Jet Lag is caused by changes in your circadian rhythm. The symptoms vary from person to person. In general, women seem to be more susceptible to jet lag than men and younger people tend to get jet lagged worse than older people. Some common symptoms of jet lag include dehydration (if you are traveling by plane from the dry air), fatigue, disorientation, grogginess, insomnia, irregular sleep patterns, loss of appetite, nausea, upset stomach, irritability, mild depression, irrationality, headaches and sinus irritation. The following dos and don’ts can help you prevent some of the symptoms.
- Get a good night sleep before taking any trip
- If you have a connecting flight take a walk around the airport and on long flights stand up once and awhile to stretch
- If you are going to be in a plane avoid alcoholic beverages and drink plenty of water to help keep you hydrated. Drinking alcohol will dehydrate you and make your jet lag worse.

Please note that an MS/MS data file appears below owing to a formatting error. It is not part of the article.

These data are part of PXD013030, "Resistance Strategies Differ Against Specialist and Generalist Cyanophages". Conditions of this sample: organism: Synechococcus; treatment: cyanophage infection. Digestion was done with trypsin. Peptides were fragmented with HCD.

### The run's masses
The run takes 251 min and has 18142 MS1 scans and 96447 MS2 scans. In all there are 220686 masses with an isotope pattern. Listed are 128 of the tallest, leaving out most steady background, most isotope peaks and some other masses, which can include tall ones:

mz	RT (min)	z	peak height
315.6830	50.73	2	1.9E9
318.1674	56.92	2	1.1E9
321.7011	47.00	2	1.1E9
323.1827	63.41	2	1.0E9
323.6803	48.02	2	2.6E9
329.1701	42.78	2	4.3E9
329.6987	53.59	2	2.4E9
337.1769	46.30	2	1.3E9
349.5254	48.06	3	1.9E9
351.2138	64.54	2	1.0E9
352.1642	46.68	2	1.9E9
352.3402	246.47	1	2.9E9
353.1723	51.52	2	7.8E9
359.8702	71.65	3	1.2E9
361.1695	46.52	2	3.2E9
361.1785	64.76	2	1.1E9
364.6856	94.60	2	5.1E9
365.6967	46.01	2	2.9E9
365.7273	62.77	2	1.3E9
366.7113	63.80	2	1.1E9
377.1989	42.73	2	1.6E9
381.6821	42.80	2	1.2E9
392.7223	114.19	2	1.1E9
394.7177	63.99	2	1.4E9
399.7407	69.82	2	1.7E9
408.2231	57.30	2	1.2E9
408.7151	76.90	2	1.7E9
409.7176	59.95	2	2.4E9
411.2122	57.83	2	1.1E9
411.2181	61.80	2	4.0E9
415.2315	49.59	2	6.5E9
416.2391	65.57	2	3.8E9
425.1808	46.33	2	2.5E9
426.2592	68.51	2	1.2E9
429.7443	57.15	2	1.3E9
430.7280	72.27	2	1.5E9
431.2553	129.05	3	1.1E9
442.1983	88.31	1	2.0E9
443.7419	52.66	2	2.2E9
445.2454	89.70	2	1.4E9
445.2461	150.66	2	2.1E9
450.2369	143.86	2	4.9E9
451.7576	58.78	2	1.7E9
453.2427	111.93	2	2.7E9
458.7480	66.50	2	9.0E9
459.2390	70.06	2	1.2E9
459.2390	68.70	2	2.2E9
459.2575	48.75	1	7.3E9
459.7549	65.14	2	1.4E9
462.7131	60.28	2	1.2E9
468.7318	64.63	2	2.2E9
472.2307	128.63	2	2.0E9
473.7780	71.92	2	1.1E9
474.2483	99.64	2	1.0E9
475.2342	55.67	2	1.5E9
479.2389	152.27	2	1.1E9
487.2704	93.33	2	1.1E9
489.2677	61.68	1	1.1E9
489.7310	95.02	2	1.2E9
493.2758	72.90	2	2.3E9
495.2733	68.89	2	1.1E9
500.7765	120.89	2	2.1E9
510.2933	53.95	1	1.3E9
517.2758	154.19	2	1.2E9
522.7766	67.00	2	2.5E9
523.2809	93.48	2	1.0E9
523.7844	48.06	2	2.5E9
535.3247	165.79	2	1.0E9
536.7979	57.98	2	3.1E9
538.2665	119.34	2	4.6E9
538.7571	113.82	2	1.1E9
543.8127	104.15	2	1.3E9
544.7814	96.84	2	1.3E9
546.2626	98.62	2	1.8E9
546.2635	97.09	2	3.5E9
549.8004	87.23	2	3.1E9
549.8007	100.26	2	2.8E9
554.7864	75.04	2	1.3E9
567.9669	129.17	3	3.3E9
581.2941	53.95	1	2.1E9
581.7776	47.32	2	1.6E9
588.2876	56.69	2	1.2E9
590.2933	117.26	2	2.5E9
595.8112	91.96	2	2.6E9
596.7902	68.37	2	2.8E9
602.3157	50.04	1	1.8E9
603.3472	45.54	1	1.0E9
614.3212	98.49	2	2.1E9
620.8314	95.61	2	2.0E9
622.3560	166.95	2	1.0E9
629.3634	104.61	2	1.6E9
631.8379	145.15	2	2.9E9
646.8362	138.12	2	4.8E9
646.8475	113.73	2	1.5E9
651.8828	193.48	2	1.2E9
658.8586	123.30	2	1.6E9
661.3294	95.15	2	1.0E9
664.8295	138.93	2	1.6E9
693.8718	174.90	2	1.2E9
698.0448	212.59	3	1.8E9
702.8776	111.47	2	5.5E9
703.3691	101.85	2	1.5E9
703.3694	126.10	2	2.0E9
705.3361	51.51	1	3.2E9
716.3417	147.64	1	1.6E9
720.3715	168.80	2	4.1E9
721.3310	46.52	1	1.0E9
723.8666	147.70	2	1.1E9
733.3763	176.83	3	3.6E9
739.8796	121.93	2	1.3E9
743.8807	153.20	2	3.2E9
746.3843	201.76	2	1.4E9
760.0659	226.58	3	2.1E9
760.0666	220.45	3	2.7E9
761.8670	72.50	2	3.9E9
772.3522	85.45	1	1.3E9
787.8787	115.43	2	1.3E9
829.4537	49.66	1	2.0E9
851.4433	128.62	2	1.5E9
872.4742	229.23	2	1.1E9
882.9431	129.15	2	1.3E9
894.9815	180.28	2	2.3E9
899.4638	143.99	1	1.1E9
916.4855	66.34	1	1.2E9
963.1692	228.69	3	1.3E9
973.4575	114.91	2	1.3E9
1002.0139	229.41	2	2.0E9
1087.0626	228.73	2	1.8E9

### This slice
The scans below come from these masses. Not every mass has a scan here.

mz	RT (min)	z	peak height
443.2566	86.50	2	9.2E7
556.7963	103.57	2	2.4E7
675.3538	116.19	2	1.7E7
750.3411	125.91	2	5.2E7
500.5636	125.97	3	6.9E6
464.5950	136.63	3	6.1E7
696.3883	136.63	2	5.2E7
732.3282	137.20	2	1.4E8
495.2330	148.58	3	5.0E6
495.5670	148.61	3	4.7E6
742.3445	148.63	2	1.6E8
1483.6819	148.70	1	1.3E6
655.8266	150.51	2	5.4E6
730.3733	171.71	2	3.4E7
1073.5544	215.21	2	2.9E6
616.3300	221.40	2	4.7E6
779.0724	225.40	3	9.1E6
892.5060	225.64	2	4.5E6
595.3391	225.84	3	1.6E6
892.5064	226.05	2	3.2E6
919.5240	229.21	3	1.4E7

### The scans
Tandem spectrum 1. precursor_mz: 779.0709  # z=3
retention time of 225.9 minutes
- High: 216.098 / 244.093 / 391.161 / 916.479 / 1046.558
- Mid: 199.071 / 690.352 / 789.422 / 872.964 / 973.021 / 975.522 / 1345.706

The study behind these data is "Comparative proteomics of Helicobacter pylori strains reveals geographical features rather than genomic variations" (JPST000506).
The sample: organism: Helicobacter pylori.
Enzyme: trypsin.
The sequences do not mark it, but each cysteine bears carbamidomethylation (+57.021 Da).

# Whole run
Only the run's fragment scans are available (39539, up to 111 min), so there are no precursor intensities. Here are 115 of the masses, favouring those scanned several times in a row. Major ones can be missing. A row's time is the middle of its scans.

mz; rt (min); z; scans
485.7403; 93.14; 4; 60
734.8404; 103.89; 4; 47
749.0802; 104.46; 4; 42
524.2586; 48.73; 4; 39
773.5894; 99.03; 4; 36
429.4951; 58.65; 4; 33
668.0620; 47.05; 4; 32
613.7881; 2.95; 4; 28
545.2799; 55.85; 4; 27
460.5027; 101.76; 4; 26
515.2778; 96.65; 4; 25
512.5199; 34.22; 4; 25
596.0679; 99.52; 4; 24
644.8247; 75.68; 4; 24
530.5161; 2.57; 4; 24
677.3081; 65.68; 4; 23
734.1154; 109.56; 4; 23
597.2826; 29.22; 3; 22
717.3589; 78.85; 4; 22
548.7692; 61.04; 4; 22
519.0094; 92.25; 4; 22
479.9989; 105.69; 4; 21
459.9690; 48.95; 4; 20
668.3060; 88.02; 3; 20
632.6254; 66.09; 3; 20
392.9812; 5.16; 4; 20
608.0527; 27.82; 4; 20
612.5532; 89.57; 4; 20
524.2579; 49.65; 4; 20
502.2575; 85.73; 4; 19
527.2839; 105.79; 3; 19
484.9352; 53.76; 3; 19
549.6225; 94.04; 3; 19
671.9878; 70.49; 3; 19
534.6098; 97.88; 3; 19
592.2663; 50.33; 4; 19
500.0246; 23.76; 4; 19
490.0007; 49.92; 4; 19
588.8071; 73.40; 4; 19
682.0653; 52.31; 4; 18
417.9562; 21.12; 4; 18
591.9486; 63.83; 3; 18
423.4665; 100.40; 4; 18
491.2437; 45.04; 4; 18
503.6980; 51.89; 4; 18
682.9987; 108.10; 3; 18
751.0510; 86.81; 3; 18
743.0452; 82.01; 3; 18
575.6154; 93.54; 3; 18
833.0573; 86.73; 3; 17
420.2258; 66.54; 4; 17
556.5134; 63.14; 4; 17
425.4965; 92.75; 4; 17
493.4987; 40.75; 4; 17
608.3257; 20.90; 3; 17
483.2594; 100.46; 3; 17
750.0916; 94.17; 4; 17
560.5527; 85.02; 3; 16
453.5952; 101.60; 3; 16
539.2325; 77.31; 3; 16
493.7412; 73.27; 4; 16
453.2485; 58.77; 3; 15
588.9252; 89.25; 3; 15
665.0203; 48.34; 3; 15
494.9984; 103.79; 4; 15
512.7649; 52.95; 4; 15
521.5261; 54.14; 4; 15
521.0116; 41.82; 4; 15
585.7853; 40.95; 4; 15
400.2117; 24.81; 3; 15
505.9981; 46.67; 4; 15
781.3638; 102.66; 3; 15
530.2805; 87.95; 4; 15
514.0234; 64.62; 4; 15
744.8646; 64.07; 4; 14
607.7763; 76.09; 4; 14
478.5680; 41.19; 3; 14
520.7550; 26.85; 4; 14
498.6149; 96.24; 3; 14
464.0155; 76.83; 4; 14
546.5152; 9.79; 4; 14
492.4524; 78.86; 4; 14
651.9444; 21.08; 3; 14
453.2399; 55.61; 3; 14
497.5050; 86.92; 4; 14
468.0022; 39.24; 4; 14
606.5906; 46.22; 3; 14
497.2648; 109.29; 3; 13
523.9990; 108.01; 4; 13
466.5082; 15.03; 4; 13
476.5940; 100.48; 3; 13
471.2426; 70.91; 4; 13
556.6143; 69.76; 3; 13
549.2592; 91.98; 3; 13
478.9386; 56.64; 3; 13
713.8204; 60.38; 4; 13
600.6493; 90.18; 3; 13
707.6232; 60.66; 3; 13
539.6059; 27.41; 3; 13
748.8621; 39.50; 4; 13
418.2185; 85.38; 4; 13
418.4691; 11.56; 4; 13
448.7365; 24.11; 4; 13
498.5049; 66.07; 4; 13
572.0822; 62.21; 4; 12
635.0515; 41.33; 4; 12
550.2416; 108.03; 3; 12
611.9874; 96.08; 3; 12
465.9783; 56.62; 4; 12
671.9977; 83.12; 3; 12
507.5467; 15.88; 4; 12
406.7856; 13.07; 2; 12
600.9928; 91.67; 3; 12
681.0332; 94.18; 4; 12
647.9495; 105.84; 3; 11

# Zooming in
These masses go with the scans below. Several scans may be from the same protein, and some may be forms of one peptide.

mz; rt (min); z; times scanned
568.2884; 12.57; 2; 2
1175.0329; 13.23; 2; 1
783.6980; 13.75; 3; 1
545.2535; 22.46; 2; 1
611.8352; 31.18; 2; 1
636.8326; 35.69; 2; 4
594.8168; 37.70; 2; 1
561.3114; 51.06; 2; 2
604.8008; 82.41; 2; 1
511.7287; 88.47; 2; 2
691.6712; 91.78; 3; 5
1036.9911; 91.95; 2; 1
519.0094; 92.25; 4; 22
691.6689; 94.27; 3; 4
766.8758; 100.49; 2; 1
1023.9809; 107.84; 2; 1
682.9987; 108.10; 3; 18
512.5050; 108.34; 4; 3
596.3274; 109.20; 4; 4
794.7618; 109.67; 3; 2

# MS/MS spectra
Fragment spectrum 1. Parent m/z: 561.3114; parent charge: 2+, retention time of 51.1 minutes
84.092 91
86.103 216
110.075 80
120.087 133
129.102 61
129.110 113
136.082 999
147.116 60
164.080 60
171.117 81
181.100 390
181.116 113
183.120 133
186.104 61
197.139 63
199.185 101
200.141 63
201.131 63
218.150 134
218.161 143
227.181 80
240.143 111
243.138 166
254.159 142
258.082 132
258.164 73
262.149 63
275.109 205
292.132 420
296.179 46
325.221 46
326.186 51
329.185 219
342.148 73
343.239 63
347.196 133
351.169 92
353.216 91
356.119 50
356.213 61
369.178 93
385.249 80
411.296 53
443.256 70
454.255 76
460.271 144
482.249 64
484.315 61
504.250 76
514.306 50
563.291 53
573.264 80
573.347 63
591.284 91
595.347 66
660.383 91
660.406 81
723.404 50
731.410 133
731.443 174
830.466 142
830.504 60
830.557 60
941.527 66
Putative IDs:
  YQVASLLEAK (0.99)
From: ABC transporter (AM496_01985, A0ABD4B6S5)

- Taking a shower between flights if possible or right when you get to your hotel room can help reduce symptoms of jet lag.
- When you arrive at your destination, try to stay awake until the local bedtime. Taking a quick power nap is ok as long as it is a short one and you get up so you do not catch up on your sleep during the day.
- Get as much daylight as you can to help your body naturally adjust quicker to the time zone.
- Do not take Melatonin! It has not been proven to prevent jet lag and if you miscalculate, this tactic you can make your jet lag even worse.
- Do not take sleeping pills! This can be extremely dangerous and even fatal due to the prolonged immobility of the body during the flight. Sleeping pills can cause passengers fatal blood clots and worsen dehydration.